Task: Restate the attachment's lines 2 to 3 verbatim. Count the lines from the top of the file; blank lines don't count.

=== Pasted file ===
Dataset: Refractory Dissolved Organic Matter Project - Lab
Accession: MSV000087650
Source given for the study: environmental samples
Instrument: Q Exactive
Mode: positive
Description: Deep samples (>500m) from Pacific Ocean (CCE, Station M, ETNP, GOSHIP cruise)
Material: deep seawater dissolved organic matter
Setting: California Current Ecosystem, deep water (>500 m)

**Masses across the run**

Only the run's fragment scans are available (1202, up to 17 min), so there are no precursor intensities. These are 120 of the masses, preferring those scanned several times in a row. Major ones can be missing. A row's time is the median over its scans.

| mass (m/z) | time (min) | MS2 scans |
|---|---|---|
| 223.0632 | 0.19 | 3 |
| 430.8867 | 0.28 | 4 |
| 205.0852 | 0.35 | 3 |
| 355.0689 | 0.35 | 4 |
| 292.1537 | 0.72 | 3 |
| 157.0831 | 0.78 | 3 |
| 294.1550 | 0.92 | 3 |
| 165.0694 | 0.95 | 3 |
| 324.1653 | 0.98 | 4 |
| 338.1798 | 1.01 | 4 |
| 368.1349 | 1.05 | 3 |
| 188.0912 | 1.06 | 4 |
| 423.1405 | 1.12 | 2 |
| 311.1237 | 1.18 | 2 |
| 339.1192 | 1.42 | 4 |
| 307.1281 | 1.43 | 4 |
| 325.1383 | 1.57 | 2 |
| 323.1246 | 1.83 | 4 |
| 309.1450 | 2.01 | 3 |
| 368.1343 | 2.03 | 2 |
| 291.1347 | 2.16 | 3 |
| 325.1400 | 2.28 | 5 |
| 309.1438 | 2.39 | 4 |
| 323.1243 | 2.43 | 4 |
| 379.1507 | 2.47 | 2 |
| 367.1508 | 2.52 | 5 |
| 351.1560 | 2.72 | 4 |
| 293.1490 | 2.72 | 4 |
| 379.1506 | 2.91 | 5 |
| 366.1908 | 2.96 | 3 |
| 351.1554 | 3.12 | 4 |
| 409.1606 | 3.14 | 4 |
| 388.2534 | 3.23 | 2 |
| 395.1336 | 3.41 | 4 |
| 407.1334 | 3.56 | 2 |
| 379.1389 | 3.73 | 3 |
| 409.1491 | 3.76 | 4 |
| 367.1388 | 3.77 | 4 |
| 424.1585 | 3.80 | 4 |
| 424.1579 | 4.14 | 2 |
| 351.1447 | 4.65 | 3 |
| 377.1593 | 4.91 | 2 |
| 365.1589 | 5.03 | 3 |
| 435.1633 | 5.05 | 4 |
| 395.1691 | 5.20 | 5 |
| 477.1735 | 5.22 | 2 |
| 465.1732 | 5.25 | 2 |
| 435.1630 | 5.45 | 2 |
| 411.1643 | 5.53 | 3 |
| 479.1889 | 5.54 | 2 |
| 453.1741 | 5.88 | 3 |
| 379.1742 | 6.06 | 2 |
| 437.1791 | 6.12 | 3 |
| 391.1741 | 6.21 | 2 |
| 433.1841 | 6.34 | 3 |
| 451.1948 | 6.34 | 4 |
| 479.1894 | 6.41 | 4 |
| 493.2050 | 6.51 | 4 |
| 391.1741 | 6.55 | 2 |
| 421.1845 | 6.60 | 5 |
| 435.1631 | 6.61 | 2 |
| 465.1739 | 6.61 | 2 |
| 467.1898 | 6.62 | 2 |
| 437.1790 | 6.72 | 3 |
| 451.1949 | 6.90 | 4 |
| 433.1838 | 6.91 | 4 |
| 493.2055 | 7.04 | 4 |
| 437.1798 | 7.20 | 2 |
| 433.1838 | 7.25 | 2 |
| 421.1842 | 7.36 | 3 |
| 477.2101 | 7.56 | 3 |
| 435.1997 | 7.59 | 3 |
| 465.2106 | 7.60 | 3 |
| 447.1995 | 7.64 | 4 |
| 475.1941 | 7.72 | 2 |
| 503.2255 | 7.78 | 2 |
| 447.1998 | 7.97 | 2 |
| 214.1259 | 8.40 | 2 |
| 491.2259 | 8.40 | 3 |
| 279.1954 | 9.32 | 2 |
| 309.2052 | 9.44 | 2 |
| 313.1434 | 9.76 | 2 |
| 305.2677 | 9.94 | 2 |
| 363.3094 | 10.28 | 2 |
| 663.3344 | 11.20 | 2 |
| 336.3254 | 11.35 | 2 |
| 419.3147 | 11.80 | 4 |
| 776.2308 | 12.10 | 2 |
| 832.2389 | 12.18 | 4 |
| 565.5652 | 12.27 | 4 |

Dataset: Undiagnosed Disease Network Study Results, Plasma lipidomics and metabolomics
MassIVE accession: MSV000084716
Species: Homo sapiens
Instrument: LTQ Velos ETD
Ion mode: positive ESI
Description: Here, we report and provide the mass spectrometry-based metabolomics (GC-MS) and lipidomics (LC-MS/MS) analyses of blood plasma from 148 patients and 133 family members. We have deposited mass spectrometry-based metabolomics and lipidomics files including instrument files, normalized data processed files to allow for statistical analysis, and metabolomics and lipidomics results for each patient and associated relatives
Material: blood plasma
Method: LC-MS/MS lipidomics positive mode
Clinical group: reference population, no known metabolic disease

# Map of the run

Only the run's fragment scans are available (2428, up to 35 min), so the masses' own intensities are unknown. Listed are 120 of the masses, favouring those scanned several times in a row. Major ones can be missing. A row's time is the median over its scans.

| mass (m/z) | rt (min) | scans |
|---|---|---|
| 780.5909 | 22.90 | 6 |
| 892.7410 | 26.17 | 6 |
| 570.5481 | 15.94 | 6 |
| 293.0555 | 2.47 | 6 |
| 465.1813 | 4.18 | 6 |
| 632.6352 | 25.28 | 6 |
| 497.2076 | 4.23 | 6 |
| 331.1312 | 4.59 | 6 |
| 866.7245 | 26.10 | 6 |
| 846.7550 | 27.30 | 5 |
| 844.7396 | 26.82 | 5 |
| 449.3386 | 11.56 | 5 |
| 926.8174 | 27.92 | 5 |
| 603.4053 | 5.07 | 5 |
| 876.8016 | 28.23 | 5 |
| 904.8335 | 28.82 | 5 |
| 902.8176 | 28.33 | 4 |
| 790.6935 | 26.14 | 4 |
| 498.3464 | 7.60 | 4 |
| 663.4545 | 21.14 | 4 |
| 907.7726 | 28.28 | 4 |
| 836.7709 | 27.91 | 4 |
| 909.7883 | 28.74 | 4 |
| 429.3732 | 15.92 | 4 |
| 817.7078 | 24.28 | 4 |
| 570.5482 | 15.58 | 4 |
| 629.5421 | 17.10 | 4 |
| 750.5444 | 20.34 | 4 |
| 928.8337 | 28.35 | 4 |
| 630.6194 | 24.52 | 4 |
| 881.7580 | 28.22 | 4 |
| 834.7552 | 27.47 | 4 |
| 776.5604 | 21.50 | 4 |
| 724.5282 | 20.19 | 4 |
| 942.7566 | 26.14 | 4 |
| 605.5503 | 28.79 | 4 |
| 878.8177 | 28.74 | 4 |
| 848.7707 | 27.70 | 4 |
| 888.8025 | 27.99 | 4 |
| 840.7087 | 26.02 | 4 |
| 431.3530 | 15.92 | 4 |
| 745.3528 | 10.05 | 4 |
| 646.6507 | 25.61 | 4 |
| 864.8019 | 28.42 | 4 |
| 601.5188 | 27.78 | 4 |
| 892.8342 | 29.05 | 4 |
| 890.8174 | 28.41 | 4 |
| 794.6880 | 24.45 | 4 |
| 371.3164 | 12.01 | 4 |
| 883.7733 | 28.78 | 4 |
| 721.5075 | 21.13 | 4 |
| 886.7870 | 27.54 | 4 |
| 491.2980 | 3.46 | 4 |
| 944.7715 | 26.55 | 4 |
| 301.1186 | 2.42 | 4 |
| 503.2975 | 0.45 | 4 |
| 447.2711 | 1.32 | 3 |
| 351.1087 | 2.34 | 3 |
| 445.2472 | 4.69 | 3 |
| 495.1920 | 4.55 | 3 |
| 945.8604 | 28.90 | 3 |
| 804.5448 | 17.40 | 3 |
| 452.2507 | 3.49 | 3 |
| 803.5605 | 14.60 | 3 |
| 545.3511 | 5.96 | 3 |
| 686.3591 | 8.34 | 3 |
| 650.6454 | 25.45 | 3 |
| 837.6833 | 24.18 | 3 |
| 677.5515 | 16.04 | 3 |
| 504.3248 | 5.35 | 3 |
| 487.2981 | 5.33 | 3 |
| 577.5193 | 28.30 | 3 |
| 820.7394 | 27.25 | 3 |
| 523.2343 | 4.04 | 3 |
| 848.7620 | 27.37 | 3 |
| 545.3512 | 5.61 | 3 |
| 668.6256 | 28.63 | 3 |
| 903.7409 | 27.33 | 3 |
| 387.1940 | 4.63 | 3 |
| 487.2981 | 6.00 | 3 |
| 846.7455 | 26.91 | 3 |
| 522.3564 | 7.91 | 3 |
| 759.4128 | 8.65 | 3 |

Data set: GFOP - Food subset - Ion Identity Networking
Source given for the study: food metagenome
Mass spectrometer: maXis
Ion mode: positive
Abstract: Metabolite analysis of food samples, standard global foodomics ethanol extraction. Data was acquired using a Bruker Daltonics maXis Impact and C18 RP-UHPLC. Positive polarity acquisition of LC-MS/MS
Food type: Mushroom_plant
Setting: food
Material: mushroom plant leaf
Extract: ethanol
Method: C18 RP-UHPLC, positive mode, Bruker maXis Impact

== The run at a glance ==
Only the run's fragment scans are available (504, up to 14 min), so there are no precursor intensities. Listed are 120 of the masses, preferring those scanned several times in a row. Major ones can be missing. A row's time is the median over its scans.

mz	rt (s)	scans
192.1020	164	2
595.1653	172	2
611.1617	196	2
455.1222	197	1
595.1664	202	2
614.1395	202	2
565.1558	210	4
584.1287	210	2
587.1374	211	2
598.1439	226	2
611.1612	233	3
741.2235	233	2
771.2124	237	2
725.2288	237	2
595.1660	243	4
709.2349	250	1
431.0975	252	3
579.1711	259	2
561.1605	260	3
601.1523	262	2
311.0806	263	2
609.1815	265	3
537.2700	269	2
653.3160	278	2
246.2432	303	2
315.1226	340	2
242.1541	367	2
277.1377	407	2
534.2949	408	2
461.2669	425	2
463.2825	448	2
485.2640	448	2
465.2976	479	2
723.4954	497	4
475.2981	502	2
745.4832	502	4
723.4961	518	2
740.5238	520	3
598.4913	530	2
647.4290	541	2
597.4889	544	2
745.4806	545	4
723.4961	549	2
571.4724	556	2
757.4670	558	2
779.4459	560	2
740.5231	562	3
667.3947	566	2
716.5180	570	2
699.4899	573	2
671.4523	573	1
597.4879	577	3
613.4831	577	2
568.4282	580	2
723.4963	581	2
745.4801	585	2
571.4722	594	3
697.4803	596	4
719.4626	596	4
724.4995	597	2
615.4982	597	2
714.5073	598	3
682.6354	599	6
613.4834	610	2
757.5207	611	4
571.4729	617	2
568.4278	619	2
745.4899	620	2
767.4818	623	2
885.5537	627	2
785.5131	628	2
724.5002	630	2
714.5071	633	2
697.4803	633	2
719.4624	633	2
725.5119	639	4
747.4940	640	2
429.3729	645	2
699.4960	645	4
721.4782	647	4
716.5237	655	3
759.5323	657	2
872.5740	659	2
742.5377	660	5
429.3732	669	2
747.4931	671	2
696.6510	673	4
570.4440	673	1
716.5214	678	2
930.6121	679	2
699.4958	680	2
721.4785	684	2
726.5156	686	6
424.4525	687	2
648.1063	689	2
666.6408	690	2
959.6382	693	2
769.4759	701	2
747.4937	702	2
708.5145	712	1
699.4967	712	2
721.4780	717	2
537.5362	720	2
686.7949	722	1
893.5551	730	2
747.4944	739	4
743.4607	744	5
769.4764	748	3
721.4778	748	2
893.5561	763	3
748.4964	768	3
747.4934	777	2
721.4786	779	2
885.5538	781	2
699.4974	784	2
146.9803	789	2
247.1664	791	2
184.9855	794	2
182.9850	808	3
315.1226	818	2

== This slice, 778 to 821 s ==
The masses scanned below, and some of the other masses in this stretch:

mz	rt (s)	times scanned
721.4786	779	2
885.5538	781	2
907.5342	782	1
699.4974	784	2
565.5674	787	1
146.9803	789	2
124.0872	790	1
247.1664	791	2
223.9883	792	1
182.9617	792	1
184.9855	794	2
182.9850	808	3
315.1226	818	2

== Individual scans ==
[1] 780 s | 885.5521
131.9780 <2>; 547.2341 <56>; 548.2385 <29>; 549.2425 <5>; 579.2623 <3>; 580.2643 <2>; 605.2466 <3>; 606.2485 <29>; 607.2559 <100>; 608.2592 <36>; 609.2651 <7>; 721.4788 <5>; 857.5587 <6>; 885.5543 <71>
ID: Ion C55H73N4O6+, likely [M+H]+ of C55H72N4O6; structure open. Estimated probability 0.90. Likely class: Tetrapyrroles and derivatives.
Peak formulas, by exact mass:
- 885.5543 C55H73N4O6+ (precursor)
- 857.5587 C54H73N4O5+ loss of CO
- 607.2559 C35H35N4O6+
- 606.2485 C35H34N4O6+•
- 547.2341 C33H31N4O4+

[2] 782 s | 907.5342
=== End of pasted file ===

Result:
Accession: MSV000087650
Source given for the study: environmental samples